Things You Should Know Before Coming To Korea
1. Pack For The Season.
Only bring what’s needed (not your entire closet!), regardless of whether you’re traveling for a short stay or longer periods. South Korea is a country with four seasons, and during winter, the temperature can go down to -15°C (5°F). It’s wise to check the weather in Korea beforehand and pack your clothes according to the present weather conditions. Usually, Koreans look forward to spring or autumn, when the temperature is pleasantly warm and refreshing breezes blow from time to time.
Don’t worry if you run out of clothes, as shopping is common here in South Korea. Head over to Myeongdong for cosmetics, Namdaemun for bulk purchases at wholesale prices, and Gangnam for the latest fashion trends!
2. Secure General Items.
Korea uses type C and F two-pin plugs and sockets with . These are the same in most European and north African countries, if you want to know if you need an adaptator you can visit Power Plugs And Sockets Of The World.
Note that the general voltage here in South Korea is 220 V so you also might need a voltage converter.
If you are already in Korea and forgot about it no worries, you can find international converters in your local convenience stores!
3. How to find the best accomodation?
Finding an accomodation can be overwhelming at first when you hear of "goshiwons", enormous caution deposits for studios, and other specificities of the Korean market. So it is important to take your time and consider all options before contracting.
Make sure to search about your neighbourhood to find the most convenient locations with direct access to all your desired travel spots! Several sites offer accommodation services—be it a hotel, share house, or guesthouse! If you seek an English speaking staff, cheap accomodations and a dynamic community then make sure to check EnkorStay, our housing solution built for you!
4. Write your address
Consider making hard copies of every important document. Even though Seoul offers many free WiFi hotspots, traveling abroad does not always guarantee stable Internet connections, and accessing digital copies can be challenging! As such, having hard copies in your handbag and wallet written in Korean or English could save you from a lot of trouble. For example, if you can’t communicate with the taxi driver, you can show them the Korean address on the paper! Noting your address and downloading Korean mobility applications are a must-have to find your way when you are not comfortable with the local language.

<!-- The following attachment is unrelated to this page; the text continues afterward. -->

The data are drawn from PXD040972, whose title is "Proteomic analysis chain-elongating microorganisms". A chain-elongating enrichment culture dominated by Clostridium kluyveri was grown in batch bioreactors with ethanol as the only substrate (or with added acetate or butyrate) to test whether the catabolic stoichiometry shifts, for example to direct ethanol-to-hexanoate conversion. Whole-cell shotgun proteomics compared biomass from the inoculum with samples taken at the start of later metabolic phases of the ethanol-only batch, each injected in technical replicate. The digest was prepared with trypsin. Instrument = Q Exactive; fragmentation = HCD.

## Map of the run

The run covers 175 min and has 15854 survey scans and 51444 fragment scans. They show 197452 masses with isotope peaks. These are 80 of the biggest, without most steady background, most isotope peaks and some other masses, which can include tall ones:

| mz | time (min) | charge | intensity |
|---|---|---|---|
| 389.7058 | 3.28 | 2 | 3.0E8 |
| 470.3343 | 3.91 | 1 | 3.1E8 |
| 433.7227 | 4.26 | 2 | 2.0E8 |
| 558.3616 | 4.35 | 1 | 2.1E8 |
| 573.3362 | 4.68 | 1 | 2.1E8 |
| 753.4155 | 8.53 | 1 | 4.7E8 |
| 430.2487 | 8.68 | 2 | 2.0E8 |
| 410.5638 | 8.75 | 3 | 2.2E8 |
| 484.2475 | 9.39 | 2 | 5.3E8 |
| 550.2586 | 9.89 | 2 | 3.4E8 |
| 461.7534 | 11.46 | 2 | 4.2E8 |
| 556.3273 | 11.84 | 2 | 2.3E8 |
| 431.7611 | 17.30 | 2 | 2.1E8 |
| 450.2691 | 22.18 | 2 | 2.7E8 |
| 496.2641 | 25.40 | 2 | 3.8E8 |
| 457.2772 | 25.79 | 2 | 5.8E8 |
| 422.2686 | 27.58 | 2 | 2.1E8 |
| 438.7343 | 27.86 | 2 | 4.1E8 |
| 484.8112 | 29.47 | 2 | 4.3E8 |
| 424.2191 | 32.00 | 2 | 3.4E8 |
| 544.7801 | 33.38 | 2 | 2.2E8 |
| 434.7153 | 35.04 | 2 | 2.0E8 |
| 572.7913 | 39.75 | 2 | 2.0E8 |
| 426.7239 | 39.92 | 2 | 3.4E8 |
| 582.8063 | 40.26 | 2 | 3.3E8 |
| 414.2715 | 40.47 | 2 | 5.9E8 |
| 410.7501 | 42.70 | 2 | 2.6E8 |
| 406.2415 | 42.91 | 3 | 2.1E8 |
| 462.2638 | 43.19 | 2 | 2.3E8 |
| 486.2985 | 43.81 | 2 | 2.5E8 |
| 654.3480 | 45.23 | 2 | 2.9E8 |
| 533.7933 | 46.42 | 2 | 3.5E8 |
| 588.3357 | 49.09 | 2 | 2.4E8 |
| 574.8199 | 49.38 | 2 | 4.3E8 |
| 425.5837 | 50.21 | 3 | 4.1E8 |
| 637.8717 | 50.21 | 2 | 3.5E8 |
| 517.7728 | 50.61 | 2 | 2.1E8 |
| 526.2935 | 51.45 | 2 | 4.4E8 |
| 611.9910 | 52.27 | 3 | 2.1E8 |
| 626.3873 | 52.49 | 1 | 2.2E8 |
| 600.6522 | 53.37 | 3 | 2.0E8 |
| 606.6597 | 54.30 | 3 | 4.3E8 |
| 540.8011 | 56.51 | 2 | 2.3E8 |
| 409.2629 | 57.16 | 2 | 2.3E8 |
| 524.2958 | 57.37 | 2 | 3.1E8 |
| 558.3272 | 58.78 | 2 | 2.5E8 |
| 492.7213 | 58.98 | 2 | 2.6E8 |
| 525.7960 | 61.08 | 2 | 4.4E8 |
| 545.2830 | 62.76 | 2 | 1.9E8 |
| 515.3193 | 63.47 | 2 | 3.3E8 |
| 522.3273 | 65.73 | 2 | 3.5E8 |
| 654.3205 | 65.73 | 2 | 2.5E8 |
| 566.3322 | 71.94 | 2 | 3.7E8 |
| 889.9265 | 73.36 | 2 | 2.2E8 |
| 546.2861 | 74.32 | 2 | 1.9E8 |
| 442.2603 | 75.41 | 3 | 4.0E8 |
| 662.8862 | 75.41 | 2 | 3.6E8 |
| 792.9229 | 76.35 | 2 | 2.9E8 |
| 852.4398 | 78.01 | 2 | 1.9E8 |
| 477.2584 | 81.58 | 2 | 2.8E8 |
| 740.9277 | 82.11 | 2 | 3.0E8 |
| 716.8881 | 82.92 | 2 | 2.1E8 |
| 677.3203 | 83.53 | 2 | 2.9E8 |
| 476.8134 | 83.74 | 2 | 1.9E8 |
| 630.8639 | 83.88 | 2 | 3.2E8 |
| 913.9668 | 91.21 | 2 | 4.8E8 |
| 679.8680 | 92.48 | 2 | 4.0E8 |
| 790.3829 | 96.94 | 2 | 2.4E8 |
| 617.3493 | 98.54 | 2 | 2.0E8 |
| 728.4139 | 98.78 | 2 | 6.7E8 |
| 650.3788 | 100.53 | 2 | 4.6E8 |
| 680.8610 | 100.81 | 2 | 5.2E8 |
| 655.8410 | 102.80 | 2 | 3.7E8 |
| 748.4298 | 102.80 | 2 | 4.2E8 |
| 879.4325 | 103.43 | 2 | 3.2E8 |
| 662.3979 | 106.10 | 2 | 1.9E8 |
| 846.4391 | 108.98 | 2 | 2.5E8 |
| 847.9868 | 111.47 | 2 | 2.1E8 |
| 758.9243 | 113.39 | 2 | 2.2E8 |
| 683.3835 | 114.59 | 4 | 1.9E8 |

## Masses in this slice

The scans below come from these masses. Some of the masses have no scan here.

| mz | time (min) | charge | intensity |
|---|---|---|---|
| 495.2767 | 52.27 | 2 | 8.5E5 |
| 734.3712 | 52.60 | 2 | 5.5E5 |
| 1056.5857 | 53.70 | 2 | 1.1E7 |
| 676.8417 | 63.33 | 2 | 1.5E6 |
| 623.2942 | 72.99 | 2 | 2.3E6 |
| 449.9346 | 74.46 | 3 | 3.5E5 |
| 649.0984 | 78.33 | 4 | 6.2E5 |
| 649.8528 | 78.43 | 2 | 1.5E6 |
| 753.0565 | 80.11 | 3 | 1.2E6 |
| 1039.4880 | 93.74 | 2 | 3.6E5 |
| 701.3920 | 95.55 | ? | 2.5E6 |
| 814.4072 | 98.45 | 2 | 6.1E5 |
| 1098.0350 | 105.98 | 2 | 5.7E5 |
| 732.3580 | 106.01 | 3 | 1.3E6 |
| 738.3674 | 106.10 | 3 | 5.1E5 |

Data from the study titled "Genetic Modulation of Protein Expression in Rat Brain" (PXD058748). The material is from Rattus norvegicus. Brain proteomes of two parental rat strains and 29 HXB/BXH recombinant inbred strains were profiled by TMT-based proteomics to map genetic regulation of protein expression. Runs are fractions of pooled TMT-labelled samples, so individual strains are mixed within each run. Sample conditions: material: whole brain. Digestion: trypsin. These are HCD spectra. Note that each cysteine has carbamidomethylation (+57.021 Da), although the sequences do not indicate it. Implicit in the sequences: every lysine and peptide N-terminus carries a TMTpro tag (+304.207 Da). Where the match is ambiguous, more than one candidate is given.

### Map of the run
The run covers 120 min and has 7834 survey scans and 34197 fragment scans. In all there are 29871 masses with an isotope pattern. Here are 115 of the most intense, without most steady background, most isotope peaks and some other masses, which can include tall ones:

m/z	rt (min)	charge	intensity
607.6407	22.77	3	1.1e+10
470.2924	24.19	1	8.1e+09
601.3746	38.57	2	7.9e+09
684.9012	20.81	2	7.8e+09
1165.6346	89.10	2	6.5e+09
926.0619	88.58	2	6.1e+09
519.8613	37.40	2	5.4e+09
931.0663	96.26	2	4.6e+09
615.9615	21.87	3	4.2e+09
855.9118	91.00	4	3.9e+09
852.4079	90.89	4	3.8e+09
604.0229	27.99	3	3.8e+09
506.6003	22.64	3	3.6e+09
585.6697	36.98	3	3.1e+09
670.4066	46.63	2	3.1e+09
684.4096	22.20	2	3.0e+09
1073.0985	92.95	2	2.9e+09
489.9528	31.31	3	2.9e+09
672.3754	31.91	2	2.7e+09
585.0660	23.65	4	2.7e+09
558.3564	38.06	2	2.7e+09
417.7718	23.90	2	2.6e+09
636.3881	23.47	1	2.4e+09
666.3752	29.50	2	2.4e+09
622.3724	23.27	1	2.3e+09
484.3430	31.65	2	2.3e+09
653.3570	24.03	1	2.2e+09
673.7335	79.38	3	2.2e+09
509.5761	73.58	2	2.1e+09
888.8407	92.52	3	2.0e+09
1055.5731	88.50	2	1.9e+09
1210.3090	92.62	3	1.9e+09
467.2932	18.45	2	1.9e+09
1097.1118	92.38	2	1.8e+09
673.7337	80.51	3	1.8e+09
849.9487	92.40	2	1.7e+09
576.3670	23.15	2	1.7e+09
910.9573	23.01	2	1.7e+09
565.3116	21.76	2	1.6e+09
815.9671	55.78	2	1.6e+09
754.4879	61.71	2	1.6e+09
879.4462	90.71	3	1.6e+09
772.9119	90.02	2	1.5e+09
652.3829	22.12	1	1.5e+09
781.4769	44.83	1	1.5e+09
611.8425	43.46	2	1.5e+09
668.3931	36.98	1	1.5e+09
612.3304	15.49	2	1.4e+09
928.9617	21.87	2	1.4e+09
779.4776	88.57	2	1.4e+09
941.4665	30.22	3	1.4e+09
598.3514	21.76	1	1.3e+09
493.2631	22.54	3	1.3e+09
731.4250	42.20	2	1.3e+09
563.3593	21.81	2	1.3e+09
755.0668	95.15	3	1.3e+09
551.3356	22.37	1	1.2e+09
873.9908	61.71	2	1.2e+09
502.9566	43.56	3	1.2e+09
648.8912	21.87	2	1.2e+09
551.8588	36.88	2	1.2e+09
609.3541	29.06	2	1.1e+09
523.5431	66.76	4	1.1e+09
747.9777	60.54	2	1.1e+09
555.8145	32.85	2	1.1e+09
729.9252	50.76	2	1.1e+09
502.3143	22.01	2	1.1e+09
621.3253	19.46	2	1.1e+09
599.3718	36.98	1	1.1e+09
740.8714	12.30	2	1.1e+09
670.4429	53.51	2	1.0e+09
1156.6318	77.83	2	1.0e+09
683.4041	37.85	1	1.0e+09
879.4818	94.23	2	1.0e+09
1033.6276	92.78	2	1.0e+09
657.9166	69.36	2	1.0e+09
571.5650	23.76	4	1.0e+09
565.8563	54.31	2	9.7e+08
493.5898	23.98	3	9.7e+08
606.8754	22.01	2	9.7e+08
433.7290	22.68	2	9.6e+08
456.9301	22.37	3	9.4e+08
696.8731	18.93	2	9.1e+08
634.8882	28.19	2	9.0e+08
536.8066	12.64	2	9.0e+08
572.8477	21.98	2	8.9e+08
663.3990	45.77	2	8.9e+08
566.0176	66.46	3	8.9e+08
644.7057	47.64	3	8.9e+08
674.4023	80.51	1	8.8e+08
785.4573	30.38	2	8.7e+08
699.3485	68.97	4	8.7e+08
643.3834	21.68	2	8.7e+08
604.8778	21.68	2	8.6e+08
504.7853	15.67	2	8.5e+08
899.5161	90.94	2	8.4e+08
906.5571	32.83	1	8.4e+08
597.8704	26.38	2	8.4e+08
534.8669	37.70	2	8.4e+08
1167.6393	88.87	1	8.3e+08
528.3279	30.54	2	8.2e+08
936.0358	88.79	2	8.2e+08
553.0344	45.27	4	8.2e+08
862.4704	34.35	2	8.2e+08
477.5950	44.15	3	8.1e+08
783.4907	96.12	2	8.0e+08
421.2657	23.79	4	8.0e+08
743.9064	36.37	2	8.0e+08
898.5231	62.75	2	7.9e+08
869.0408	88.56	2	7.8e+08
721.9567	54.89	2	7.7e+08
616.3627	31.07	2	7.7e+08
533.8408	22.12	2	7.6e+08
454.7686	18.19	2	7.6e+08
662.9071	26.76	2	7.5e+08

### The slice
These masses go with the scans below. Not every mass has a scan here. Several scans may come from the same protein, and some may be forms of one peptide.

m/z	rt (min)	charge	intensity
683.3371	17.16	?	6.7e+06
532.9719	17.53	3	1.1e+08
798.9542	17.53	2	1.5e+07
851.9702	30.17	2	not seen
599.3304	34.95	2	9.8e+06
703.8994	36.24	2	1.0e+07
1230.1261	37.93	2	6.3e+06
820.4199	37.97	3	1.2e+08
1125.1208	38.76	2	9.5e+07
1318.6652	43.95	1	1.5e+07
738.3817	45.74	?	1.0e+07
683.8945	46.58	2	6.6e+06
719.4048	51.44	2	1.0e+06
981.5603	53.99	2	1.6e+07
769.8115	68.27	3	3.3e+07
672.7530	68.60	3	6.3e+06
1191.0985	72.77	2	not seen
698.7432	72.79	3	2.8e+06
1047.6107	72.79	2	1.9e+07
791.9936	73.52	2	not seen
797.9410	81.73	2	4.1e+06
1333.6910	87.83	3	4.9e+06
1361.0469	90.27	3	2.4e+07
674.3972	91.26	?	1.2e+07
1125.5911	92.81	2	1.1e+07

5. Exchange Korean bills.
Korea uses the “won” (원) currency , where KRW 1,000 (South Korean Won) is roughly USD 1. You can see the exchange rate with your country's currency on Google or in currency exchange offices.
You will mainly bay with bills are there are KRW 1,000, 5,000, 10,000, and 50,000 bills and KRW 500, 100, 50, and 10 coins.
You can use your credit card almost everywhere in the country, but smaller establishments might prefer cash, especially make sure to prepare cash when going to the market!
Most convenience stores have ATMs where you can use a foreign card, but we recommend you to rather go to the nearest bank ATMs because they usually collect less fees than the formers.
6. Get A SIM Card.
It is often better for you to get a Korean SIM card as soon as possible, especially if it’s your first time in Korea and you can’t speak the language so well. Having a SIM card will grant you access to all the public WiFi available all over the big cities, whether you are walking in the street, taking the bus or the subway you will never be short on data! It will come in handy whenever you need to find your way, need a translator, or simply want to stay connected with your friends during long bus rides. Not to mention that most applications and local services require you to have a Korean phone number. If you do not have SIM card yet, you can go to the ENKOR USIM page to get your hand on one of the cheapest plans in Korea!